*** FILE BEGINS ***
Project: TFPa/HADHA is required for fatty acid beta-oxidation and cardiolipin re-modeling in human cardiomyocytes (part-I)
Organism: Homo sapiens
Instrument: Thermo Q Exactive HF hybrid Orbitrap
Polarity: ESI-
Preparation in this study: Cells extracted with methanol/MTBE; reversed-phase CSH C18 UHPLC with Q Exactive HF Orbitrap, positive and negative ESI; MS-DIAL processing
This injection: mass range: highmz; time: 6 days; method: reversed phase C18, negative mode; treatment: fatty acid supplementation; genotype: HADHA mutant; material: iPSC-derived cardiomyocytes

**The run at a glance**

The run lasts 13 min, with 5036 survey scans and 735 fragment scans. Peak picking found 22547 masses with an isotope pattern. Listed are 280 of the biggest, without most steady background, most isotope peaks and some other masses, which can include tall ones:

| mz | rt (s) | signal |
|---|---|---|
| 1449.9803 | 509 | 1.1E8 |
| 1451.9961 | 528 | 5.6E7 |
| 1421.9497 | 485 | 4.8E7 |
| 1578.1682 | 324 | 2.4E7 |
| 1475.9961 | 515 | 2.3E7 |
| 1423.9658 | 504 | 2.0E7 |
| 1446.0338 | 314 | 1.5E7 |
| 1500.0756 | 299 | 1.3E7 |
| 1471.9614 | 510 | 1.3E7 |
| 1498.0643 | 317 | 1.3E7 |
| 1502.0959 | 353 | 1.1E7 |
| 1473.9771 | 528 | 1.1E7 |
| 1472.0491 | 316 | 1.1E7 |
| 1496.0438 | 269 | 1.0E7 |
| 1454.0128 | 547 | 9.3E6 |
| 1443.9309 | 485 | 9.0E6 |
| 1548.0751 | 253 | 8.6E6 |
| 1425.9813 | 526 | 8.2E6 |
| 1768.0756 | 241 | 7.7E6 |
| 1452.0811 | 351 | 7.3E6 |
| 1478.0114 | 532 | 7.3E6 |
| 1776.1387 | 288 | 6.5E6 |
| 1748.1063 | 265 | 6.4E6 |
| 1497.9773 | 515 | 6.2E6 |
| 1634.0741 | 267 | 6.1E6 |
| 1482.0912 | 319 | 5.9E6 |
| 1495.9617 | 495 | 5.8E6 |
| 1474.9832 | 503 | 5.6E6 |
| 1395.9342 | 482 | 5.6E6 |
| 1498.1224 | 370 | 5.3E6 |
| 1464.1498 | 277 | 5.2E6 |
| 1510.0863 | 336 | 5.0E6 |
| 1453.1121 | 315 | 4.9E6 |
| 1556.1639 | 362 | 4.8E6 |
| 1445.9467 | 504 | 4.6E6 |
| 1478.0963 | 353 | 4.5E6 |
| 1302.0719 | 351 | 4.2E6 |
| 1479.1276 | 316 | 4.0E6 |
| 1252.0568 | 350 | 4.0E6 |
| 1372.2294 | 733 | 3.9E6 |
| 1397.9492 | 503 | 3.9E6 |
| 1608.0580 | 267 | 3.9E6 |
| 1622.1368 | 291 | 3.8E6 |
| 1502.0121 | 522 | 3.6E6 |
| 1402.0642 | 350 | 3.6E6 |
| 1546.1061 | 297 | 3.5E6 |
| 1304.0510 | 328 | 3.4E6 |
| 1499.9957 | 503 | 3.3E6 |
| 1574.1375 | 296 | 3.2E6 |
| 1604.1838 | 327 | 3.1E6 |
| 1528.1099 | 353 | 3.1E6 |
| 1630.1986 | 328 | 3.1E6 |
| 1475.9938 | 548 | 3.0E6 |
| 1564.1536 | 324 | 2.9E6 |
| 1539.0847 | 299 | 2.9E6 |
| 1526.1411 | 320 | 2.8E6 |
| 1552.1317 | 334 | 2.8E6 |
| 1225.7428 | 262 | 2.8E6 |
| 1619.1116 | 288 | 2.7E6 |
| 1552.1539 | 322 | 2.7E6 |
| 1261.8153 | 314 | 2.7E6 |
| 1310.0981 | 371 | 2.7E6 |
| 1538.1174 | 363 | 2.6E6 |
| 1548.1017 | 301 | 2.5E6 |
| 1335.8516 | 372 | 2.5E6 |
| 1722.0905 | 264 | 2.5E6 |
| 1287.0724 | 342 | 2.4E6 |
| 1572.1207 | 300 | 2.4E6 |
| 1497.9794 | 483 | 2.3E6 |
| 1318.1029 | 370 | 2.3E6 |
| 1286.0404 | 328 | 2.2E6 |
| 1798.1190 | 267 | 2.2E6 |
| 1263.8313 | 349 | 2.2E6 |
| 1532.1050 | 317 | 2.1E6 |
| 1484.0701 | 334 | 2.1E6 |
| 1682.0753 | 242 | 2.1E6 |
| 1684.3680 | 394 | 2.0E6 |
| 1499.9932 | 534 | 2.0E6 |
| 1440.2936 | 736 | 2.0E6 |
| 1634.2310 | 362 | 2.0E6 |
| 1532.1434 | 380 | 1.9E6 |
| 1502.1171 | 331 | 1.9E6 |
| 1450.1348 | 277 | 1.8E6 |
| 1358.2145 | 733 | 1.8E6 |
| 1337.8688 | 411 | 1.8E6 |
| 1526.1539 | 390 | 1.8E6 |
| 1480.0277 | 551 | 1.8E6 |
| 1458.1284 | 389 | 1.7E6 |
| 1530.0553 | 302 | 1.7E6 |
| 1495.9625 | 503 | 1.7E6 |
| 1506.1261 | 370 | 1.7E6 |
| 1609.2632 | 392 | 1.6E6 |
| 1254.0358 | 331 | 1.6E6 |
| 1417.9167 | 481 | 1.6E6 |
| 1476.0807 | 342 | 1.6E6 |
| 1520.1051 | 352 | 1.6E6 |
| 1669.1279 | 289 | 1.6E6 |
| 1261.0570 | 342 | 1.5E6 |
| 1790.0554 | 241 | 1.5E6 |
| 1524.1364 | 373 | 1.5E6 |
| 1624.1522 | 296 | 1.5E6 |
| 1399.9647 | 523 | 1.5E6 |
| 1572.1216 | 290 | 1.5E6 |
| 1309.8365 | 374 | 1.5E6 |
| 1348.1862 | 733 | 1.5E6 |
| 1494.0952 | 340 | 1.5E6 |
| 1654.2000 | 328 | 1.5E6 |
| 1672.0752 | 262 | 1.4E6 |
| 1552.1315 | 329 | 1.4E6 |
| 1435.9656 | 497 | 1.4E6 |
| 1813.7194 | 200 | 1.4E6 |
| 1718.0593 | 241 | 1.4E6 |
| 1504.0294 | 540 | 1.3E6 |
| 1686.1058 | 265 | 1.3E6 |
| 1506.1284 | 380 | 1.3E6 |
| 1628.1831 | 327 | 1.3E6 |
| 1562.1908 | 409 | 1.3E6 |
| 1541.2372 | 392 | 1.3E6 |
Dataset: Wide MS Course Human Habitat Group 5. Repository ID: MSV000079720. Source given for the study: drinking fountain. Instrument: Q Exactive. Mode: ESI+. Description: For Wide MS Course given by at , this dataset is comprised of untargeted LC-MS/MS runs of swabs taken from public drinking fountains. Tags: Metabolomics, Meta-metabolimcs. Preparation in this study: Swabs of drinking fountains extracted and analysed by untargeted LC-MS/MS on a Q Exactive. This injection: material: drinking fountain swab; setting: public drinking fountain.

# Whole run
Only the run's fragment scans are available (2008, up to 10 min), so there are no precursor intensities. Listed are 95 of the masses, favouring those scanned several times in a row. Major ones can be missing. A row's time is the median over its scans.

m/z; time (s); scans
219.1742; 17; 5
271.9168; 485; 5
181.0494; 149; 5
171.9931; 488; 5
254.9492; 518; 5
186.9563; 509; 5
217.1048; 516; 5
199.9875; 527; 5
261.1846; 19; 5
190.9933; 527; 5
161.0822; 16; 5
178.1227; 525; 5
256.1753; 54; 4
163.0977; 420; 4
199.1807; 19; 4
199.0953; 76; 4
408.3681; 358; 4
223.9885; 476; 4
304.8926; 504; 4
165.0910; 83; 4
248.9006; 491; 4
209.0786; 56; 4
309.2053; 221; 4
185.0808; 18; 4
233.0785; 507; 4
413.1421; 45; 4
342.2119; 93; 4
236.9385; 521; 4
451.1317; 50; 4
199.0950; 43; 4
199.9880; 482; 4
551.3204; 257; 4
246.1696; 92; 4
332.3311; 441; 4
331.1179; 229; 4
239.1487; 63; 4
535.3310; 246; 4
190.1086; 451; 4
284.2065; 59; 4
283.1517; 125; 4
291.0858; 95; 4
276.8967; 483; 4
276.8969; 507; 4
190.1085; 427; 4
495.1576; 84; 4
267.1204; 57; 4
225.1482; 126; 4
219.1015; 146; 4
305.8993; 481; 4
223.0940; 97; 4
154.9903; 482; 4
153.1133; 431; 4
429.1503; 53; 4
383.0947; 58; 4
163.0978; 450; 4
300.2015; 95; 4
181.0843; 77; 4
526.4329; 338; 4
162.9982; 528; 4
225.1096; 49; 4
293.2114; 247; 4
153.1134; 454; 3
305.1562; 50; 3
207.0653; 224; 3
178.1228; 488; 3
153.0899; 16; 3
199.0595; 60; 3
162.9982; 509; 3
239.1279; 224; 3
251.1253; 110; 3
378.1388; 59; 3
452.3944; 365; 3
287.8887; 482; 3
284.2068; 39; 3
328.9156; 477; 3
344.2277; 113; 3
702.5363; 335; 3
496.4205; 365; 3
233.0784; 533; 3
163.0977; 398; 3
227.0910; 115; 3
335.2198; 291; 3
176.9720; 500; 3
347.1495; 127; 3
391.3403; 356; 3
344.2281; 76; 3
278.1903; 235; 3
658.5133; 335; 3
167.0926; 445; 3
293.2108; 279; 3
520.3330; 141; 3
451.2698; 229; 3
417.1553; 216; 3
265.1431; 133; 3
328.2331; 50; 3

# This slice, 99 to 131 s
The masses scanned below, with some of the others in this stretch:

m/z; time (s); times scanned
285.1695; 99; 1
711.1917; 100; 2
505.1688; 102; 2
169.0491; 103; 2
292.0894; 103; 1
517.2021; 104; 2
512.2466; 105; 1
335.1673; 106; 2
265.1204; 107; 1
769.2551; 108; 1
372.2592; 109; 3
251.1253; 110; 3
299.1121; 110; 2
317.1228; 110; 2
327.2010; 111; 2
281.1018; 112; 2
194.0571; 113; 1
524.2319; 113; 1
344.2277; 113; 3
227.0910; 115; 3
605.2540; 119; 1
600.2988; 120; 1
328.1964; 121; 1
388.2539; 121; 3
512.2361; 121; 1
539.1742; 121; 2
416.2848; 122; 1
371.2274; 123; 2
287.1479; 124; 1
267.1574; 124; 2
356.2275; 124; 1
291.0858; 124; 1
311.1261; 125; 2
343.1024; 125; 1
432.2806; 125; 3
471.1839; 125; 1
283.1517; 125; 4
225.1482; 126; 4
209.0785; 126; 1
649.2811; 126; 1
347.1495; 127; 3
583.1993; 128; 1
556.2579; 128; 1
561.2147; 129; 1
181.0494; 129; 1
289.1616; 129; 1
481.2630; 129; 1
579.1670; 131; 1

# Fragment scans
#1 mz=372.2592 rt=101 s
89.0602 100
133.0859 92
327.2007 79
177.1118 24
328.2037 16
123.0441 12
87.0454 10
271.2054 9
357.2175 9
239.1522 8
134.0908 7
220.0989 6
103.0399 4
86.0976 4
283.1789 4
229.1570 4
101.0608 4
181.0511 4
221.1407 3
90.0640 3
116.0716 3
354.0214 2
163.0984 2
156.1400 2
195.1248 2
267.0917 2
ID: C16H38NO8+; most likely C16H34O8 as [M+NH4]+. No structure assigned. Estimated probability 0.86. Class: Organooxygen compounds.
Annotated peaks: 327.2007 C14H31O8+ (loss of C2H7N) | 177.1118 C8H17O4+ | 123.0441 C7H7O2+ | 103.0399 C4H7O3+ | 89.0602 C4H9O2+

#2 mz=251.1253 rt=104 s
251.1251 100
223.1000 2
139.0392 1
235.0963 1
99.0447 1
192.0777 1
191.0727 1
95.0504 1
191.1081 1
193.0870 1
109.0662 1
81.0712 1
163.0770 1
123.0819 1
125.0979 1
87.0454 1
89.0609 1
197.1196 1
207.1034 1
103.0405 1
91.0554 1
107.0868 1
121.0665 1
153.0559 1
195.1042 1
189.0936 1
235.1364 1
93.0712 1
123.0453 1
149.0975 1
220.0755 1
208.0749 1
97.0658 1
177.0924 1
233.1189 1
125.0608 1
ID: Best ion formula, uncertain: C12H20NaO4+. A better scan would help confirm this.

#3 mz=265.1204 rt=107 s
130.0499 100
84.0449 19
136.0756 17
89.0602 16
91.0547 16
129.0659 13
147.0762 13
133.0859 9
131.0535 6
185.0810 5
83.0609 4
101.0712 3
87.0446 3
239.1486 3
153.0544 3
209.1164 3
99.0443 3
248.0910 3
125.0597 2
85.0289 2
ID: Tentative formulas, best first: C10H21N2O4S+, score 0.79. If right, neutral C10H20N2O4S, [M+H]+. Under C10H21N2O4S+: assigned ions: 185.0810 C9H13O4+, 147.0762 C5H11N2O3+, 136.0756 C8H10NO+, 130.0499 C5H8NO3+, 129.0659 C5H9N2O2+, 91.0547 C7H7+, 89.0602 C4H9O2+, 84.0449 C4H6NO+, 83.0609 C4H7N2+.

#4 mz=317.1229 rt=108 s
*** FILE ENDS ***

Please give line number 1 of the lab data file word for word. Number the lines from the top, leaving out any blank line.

Project: TFPa/HADHA is required for fatty acid beta-oxidation and cardiolipin re-modeling in human cardiomyocytes (part-I)